On Wednesday I hit up Sixth and I for Amanda Palmer’s book tour in support of The Art of Asking, secretly hoping that she’d throw some songs in for good measure amidst all the book talk as I’ve never seen her in concert. She did and what transpired was a joyous evening of music, stories, and surprise guests.
After spilling wine on herself (a common occurrence for anyone who has braved the Sixth and I sippy cups for alcohol) she sang an a cappella song that must be old because it sounded appropriate for a Renaissance Fair. She then busted out her ukulele, instructed the crowd that she was told that profanity was allowed in the synagogue, just no nudity, so we should all feel free to sing along to “Map of Tasmania,” which we did. She would do readings from the book, interspersed with songs relevant to the themes she was discussing, played either on ukulele or piano. Thankfully, she accepted an audience request for “The Bed Song,” a clear highlight of the night.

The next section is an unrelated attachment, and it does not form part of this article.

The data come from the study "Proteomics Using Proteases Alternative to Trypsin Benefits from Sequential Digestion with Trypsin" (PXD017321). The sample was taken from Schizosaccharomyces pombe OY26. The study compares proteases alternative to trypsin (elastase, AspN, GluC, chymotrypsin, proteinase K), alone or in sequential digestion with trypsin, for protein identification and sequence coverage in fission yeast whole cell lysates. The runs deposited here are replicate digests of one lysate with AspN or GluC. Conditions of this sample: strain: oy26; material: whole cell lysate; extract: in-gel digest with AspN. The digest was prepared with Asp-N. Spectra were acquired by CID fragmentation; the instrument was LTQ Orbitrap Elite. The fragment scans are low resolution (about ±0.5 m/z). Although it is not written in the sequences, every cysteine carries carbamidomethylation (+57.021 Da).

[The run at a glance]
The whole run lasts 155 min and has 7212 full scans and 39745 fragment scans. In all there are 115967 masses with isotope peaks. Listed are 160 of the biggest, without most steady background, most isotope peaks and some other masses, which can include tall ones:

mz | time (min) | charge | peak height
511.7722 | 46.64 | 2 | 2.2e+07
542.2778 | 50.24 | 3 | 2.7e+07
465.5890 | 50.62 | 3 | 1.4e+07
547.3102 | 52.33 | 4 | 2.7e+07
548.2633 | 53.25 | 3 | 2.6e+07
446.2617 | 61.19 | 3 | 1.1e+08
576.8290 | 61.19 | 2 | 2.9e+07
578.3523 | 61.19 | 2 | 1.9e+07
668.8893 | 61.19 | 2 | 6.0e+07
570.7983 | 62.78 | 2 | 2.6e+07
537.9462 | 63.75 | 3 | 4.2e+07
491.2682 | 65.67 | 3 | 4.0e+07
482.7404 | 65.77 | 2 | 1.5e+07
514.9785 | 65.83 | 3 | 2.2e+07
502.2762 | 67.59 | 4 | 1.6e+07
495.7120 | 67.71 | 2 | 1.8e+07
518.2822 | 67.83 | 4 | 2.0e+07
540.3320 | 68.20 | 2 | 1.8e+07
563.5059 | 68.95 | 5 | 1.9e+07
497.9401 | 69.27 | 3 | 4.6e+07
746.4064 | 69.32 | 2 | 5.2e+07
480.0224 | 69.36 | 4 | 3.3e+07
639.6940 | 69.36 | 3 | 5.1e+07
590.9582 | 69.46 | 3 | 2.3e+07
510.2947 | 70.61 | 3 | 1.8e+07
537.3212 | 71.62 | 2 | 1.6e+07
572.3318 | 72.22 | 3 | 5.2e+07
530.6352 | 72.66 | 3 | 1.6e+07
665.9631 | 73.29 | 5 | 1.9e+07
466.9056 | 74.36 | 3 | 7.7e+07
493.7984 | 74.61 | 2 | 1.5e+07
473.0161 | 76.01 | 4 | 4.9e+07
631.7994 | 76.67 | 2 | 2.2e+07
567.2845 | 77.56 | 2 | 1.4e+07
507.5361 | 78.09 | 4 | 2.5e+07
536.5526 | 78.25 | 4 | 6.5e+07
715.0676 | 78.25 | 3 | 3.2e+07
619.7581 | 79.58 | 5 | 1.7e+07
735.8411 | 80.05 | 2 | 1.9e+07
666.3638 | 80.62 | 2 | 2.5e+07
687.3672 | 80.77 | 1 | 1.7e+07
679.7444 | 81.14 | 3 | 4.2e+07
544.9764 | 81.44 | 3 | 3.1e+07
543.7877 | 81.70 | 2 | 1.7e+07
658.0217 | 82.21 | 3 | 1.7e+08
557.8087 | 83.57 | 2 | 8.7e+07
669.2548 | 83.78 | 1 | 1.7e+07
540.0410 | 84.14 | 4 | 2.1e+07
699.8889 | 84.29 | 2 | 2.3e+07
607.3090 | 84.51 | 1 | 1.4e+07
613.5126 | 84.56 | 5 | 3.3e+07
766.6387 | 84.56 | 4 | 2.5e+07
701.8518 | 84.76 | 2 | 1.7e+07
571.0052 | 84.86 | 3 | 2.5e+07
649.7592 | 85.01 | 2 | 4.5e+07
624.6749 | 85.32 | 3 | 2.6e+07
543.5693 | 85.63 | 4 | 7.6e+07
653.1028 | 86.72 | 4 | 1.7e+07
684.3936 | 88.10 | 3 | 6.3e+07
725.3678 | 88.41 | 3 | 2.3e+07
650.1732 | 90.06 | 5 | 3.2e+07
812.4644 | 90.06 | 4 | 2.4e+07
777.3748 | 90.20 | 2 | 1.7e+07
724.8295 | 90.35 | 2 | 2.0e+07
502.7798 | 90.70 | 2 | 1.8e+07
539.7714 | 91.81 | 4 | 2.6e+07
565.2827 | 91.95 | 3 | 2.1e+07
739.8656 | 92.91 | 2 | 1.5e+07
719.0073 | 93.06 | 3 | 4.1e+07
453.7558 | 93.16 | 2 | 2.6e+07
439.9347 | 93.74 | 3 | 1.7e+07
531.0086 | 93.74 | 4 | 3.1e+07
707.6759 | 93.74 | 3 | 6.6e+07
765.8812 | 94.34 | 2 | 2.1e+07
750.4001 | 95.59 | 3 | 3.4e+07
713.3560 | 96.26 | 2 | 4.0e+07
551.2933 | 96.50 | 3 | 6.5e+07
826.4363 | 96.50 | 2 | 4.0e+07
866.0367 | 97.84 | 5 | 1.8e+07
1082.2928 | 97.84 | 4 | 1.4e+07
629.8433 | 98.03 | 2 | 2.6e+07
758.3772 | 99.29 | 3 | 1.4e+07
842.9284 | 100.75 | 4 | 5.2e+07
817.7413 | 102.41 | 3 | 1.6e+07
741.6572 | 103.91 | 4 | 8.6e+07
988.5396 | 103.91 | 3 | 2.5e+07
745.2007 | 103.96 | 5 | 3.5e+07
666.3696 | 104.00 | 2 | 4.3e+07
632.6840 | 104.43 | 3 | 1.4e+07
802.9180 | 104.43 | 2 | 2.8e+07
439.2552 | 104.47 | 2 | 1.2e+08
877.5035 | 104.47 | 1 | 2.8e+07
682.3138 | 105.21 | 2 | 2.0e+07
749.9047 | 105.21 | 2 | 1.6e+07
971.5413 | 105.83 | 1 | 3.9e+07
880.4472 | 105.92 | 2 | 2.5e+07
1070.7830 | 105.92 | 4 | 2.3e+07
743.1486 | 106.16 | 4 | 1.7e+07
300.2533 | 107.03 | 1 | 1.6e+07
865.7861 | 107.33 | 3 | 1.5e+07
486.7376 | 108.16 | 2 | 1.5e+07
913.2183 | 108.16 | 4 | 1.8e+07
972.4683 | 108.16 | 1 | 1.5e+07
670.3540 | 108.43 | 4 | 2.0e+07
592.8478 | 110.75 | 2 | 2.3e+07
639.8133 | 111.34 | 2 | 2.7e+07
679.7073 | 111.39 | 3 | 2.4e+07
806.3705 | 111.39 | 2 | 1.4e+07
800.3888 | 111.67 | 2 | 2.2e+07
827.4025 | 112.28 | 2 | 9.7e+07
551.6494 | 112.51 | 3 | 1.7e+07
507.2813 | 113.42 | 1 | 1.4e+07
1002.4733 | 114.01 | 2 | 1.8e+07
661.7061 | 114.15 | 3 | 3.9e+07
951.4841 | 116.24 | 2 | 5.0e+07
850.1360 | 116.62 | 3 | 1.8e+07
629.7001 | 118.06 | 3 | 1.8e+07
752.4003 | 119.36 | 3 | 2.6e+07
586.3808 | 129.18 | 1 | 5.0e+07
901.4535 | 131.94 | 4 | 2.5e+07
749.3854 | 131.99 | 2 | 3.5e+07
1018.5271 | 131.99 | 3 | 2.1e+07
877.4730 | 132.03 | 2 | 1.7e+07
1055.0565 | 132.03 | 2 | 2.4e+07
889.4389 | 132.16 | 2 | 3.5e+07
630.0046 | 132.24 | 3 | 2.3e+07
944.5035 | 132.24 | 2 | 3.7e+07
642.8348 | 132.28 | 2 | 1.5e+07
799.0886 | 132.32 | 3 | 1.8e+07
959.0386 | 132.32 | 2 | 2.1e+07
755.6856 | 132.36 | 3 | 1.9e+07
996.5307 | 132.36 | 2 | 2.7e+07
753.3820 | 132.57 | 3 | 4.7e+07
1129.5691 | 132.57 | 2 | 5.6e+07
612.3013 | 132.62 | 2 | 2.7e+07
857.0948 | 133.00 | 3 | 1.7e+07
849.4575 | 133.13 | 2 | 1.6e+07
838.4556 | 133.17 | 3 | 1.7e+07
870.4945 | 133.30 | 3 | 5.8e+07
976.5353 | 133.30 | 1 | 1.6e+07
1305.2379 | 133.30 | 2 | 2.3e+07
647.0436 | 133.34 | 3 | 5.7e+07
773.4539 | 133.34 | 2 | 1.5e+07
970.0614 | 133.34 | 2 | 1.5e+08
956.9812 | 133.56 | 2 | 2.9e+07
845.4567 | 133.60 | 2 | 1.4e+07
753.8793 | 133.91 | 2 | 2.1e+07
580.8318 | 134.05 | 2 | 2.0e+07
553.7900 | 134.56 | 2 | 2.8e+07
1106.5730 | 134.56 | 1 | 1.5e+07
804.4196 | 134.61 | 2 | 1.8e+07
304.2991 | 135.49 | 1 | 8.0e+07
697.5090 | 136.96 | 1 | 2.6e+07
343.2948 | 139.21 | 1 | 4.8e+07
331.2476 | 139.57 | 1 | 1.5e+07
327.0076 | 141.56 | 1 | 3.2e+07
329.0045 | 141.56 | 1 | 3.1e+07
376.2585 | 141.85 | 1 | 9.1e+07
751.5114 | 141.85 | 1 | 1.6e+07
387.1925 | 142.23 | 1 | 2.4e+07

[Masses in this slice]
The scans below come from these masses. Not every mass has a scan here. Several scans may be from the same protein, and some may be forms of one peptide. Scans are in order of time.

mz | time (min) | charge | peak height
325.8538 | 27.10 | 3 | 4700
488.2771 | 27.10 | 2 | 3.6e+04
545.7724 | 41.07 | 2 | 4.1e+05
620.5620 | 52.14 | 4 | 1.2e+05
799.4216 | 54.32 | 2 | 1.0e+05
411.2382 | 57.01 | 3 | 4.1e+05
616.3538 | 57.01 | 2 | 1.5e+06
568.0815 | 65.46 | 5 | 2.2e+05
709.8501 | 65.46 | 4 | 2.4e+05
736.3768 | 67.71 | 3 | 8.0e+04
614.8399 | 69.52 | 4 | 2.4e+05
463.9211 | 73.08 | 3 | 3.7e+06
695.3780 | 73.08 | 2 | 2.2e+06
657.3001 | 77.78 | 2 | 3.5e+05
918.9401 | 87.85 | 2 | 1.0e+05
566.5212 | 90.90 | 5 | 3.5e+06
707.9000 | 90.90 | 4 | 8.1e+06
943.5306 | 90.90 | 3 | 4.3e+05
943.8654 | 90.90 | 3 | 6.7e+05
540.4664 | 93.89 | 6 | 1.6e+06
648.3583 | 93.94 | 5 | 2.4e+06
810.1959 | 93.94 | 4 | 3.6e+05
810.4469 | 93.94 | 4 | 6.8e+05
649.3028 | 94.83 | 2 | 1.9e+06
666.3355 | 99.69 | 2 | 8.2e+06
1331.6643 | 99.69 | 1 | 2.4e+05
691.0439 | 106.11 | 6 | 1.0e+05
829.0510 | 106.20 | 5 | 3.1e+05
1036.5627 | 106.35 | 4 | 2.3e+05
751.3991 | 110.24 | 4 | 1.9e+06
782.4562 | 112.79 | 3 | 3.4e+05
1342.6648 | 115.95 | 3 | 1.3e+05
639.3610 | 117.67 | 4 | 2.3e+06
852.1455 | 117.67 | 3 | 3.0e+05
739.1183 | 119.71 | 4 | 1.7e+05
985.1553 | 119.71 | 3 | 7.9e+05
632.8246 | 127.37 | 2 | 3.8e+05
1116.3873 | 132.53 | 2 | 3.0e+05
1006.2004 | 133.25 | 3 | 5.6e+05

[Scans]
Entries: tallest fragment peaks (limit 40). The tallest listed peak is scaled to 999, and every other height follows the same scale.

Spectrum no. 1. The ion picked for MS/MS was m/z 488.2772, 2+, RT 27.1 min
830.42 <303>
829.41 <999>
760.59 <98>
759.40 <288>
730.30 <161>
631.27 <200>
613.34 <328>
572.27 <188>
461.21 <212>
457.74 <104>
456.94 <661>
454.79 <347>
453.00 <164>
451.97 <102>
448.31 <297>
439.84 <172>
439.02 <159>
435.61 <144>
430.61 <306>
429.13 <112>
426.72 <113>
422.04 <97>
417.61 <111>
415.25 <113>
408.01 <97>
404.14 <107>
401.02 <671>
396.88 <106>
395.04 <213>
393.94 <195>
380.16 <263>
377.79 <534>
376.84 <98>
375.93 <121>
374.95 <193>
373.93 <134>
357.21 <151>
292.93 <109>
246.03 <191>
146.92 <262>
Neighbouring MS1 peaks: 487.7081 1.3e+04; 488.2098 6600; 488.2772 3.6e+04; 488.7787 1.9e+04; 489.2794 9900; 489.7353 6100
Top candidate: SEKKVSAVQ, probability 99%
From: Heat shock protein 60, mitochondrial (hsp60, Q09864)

Thomas Dolby, of “She Blinded Me with Science” fame, joined her on stage for a lengthy discussion of the book and other random things (Palmer once got Dolby’s daughter, a fan, into a 21+ show in San Francisco by telling the venue she was the assistant for the magician who was opening the show. Because of course Palmer would have a magician as an opening act). Dolby is a professor in Baltimore now, go figure, and made for a great interviewer. He joined her on piano for a song before heading back into the crowd.
Palmer did some more readings from the book (all of which were great – I can’t wait to read it) before ending with a multi-song suite culminating with “Ukulele Anthem,” which was a thrill to see live.
It was way more interesting and fun than other book events I’ve been too. At the book signing afterward I was kicking myself for not bringing my ukulele for her to sign. But other than that, it was a pretty perfect night. Check out the book.
I have a copy of Lena Dunham's book but haven't had a chance to read it yet. But I've been following all the brouhaha because it's hard to avoid. FWIW, Cathy Young's article in Reason is the most reasonable thing I've read on the controversy.